TK: I have to be honest with you, so yes. I really enjoyed the beer. In some places in the United States you can get beer where they’ve made it the same way for years, but over in Germany, there were so many different varieties in terms of how they make it and what they put in it. The coolest thing about it was that they had what were essentially beer stores where you could get whatever you want. They had pallets of beer laid out and you could go pick out one of these, one of those, and you didn’t have to buy a 12-pack or anything like that of all one kind. You could try them all and it was always fun to sample a bunch and see what you liked.
ED: Was there on favorite you had while you were over there?
TK: Yeah, the one I really enjoyed the most was the Hefferveisen. That became like a staple for me. They had that stuff on tap wherever we went.
ED: Would you say that is one of the things you miss the most about Germany?
TK: Yeah it probably is one of them, but just for the sake of going back, I would love to do that and see it again. I would really love to go back and take my wife and son on a vacation there. There’s so much to see and a lot of them are really cool, so hopefully I can do that soon.
ED: And you’re also a big fan of the rock group Rammstein, who hails from Germany. Did you discover them while playing over in Europe?
TK: I don’t know for sure. It was a long time ago when I stumbled upon them, and it’s the type of music that really gets you pumped up. I’ve got some pretty hardcore music on my pre-game list, and that’s one band that has been on it for a long time. It really gets your blood pumping, but to be honest, at first I really didn’t know much about them, and then when I got more and more into them, I realized they are really crazy.
ED: They played at the Tampa Bay Times Forum recently. Did you get a chance to attend the show?
TK: Yeah you know I saw that they were here, but no, I didn’t go. I like their music and all, but to be honest with you, I was a little scared to go. Those guys are freaks (laughs). So I’ll just keep on listening through the headphones and keep my distance.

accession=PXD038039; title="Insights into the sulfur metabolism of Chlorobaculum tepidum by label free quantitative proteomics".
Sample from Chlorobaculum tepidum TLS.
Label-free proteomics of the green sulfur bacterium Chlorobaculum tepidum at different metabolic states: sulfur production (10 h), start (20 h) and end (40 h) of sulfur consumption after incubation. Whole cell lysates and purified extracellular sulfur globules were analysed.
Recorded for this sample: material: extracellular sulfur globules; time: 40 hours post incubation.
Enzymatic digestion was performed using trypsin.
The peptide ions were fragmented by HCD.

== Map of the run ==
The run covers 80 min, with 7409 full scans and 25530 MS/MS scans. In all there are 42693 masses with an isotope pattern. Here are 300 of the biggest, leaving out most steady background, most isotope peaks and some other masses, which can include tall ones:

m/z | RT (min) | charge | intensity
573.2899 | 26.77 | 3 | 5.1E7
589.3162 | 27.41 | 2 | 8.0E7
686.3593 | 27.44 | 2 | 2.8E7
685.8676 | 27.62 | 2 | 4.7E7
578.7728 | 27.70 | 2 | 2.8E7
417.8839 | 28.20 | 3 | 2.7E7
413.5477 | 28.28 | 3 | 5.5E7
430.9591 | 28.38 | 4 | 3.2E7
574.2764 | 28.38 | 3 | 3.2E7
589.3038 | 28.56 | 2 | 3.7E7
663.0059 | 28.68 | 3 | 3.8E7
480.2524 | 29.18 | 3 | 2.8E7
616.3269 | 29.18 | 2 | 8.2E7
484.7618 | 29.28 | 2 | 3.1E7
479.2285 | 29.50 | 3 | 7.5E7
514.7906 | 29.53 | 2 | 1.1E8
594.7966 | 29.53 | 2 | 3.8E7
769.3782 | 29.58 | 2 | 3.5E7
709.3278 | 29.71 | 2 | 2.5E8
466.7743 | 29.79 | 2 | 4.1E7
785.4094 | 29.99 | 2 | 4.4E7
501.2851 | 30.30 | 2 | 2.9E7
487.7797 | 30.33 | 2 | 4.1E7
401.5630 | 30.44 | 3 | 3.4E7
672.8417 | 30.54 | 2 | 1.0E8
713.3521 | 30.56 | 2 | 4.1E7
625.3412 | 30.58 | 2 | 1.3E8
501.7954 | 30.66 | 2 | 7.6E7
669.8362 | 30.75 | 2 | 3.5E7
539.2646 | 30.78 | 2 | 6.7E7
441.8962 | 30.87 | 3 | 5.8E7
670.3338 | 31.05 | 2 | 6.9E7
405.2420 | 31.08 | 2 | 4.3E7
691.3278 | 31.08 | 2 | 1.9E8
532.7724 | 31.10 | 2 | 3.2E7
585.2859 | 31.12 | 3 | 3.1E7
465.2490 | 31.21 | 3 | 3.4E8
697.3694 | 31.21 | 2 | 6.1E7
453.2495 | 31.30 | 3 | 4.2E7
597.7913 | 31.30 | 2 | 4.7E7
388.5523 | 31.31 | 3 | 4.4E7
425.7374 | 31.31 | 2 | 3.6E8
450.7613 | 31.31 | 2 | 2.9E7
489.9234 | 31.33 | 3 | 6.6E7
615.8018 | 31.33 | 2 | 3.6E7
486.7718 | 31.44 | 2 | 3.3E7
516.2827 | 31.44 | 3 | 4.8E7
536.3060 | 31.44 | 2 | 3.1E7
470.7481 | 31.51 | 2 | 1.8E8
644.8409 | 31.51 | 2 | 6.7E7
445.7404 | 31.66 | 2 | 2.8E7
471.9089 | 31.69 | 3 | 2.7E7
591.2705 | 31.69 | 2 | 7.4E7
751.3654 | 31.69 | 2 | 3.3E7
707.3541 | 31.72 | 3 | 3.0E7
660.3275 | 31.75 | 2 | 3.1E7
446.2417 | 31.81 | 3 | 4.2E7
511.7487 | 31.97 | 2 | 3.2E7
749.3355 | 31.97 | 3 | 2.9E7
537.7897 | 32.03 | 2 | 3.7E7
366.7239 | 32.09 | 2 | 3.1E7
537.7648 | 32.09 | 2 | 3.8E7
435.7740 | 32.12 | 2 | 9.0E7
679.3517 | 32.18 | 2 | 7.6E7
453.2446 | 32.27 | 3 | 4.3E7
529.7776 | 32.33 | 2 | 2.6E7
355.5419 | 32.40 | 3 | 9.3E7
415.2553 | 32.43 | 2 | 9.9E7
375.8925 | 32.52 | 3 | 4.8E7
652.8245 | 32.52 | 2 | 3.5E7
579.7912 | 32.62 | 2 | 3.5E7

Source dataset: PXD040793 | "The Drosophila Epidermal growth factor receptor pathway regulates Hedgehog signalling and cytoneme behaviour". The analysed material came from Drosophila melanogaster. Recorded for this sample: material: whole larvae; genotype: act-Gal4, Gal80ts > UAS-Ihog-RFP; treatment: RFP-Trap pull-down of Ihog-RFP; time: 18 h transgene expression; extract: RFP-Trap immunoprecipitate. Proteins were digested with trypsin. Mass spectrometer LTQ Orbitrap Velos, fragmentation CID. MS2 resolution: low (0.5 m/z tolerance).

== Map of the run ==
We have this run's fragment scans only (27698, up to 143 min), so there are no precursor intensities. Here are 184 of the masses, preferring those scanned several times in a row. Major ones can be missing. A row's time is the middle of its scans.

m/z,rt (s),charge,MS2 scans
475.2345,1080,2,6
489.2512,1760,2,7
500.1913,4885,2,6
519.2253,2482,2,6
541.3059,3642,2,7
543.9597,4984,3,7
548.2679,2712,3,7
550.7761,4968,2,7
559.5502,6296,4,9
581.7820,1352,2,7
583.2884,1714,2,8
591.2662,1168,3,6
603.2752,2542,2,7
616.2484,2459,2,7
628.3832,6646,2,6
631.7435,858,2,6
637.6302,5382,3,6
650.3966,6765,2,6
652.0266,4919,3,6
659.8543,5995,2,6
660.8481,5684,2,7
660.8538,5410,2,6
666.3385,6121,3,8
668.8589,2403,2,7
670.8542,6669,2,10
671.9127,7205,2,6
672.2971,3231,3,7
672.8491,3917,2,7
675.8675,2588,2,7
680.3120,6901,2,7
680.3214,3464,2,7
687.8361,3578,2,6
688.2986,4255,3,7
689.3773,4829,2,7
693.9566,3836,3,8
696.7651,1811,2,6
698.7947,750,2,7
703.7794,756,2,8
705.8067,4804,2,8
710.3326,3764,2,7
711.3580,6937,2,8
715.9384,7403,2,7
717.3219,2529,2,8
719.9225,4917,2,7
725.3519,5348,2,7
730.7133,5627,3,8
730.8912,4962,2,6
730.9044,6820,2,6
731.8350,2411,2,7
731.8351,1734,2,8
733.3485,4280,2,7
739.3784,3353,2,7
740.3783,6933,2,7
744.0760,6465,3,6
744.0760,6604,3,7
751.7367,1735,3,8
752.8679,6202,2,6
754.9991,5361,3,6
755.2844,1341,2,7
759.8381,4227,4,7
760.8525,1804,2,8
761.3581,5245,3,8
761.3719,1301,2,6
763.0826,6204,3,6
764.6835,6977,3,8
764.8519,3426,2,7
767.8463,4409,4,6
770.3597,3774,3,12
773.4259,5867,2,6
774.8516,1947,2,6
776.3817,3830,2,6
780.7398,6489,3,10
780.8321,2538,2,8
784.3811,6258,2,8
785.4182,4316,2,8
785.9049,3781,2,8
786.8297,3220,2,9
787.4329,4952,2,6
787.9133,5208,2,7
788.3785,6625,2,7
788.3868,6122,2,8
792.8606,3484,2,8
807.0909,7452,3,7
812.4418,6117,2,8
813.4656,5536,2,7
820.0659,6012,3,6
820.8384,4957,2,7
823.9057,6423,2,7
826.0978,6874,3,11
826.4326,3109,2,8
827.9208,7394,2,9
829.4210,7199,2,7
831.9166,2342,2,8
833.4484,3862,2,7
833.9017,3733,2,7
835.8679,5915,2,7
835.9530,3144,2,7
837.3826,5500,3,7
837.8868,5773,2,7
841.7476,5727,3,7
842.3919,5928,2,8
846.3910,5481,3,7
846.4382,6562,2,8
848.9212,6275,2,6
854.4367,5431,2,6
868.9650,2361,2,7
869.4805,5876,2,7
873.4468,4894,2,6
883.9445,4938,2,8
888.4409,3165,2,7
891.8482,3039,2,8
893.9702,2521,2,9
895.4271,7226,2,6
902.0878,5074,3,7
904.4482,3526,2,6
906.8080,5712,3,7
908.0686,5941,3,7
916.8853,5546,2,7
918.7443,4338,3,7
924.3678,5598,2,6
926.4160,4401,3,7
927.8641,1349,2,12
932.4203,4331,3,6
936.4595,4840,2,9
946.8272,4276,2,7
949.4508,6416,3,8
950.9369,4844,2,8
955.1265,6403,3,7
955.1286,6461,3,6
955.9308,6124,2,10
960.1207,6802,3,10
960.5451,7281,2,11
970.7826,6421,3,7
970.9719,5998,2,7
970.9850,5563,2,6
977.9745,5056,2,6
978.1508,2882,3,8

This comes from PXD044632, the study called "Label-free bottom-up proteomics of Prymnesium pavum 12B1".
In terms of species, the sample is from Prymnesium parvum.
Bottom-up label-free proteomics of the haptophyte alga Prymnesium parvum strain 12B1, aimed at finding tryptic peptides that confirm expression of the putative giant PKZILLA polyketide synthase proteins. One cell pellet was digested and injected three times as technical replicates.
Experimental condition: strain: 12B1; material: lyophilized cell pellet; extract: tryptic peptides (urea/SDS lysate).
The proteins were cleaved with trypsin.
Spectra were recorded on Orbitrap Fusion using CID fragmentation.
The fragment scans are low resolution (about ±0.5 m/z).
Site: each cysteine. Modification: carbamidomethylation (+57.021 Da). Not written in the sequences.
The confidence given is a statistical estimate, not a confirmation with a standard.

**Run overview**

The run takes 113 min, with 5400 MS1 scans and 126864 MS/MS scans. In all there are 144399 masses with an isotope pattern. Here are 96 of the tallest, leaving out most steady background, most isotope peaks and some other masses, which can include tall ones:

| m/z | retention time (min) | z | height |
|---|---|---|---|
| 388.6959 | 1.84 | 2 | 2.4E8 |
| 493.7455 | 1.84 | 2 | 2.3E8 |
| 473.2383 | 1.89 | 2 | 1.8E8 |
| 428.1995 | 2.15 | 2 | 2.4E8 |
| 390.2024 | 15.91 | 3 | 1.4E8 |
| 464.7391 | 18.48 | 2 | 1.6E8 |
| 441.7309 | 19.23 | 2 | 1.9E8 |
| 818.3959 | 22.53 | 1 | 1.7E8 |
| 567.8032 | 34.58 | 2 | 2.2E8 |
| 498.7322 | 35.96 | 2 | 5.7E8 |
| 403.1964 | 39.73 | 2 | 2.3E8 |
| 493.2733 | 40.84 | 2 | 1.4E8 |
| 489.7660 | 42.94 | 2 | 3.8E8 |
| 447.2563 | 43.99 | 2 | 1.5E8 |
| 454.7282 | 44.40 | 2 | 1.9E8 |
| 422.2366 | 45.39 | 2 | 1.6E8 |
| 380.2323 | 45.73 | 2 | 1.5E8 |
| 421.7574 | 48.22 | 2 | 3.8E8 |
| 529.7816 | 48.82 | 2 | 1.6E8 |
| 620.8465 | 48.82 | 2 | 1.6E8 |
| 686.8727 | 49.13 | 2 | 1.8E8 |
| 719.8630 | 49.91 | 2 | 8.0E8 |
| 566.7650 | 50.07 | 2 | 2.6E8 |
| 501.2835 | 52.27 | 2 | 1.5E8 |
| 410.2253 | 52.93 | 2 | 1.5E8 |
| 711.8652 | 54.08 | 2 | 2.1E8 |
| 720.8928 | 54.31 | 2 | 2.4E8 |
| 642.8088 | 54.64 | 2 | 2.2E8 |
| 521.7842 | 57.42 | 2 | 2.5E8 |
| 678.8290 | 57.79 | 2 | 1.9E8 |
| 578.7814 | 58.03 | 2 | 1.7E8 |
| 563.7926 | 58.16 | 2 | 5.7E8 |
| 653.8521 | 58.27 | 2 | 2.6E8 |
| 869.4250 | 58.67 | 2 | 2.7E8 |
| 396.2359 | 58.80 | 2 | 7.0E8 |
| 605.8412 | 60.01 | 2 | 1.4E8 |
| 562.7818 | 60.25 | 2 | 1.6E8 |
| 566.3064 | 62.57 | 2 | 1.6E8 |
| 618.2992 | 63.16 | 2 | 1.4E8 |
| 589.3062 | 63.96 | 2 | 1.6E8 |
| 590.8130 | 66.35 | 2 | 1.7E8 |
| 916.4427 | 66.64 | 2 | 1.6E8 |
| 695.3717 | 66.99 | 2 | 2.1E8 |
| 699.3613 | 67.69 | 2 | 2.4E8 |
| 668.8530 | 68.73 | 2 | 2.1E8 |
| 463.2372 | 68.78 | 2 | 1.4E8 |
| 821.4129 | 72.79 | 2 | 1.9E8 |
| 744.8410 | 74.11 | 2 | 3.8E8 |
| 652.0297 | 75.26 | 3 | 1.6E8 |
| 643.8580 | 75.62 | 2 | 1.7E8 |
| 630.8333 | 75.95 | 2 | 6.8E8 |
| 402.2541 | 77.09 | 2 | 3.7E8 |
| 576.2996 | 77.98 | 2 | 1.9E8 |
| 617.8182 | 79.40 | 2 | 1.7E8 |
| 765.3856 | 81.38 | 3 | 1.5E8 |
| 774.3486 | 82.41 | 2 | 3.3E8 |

ED: Getting back to football for a moment, entering this season you had a nice little streak going where you didn’t allow a sack. Sometimes players can get very superstitious about stuff like that, so do you have any personal superstitions that fall into your pre-game ritual?
TK: Yeah I do, but I think every athlete does, and if they tell you something different, then they’re lying. Basically I do things in the same order when I get dressed. I used to be more of a stickler with it, but I’ve kind of gotten away from it. There are some things I still do the same, like tape my wrists and fingers the same way, and for example, if it’s a home game, I’ll drive over the bridge from St. Petersburg and go the same speed limit for as long as I can. If something changes, I don’t really get freaked out, but it’s become more of a habit now than anything.
ED: Lastly, you’re the longest tenured Storm player on the team, as this is your fifth consecutive season with the team, so what is the key to longevity, especially in a league where players bounce around as often as they do?
TK: I feel like I’ve done a good job establishing myself as part of the team, and I think everyone knows I’m pretty much not going anywhere. My family is here and I don’t want to leave them for any long periods of time. I’m comfortable here and I trust the coaches, and I think they trust me to do what I need to do. I’ve got a good job off the field that I enjoy and don’t plan on making any changes there any time soon, so this is where I’m at and I’m not going any place else. I’m lucky enough that I can continue to play for the Storm.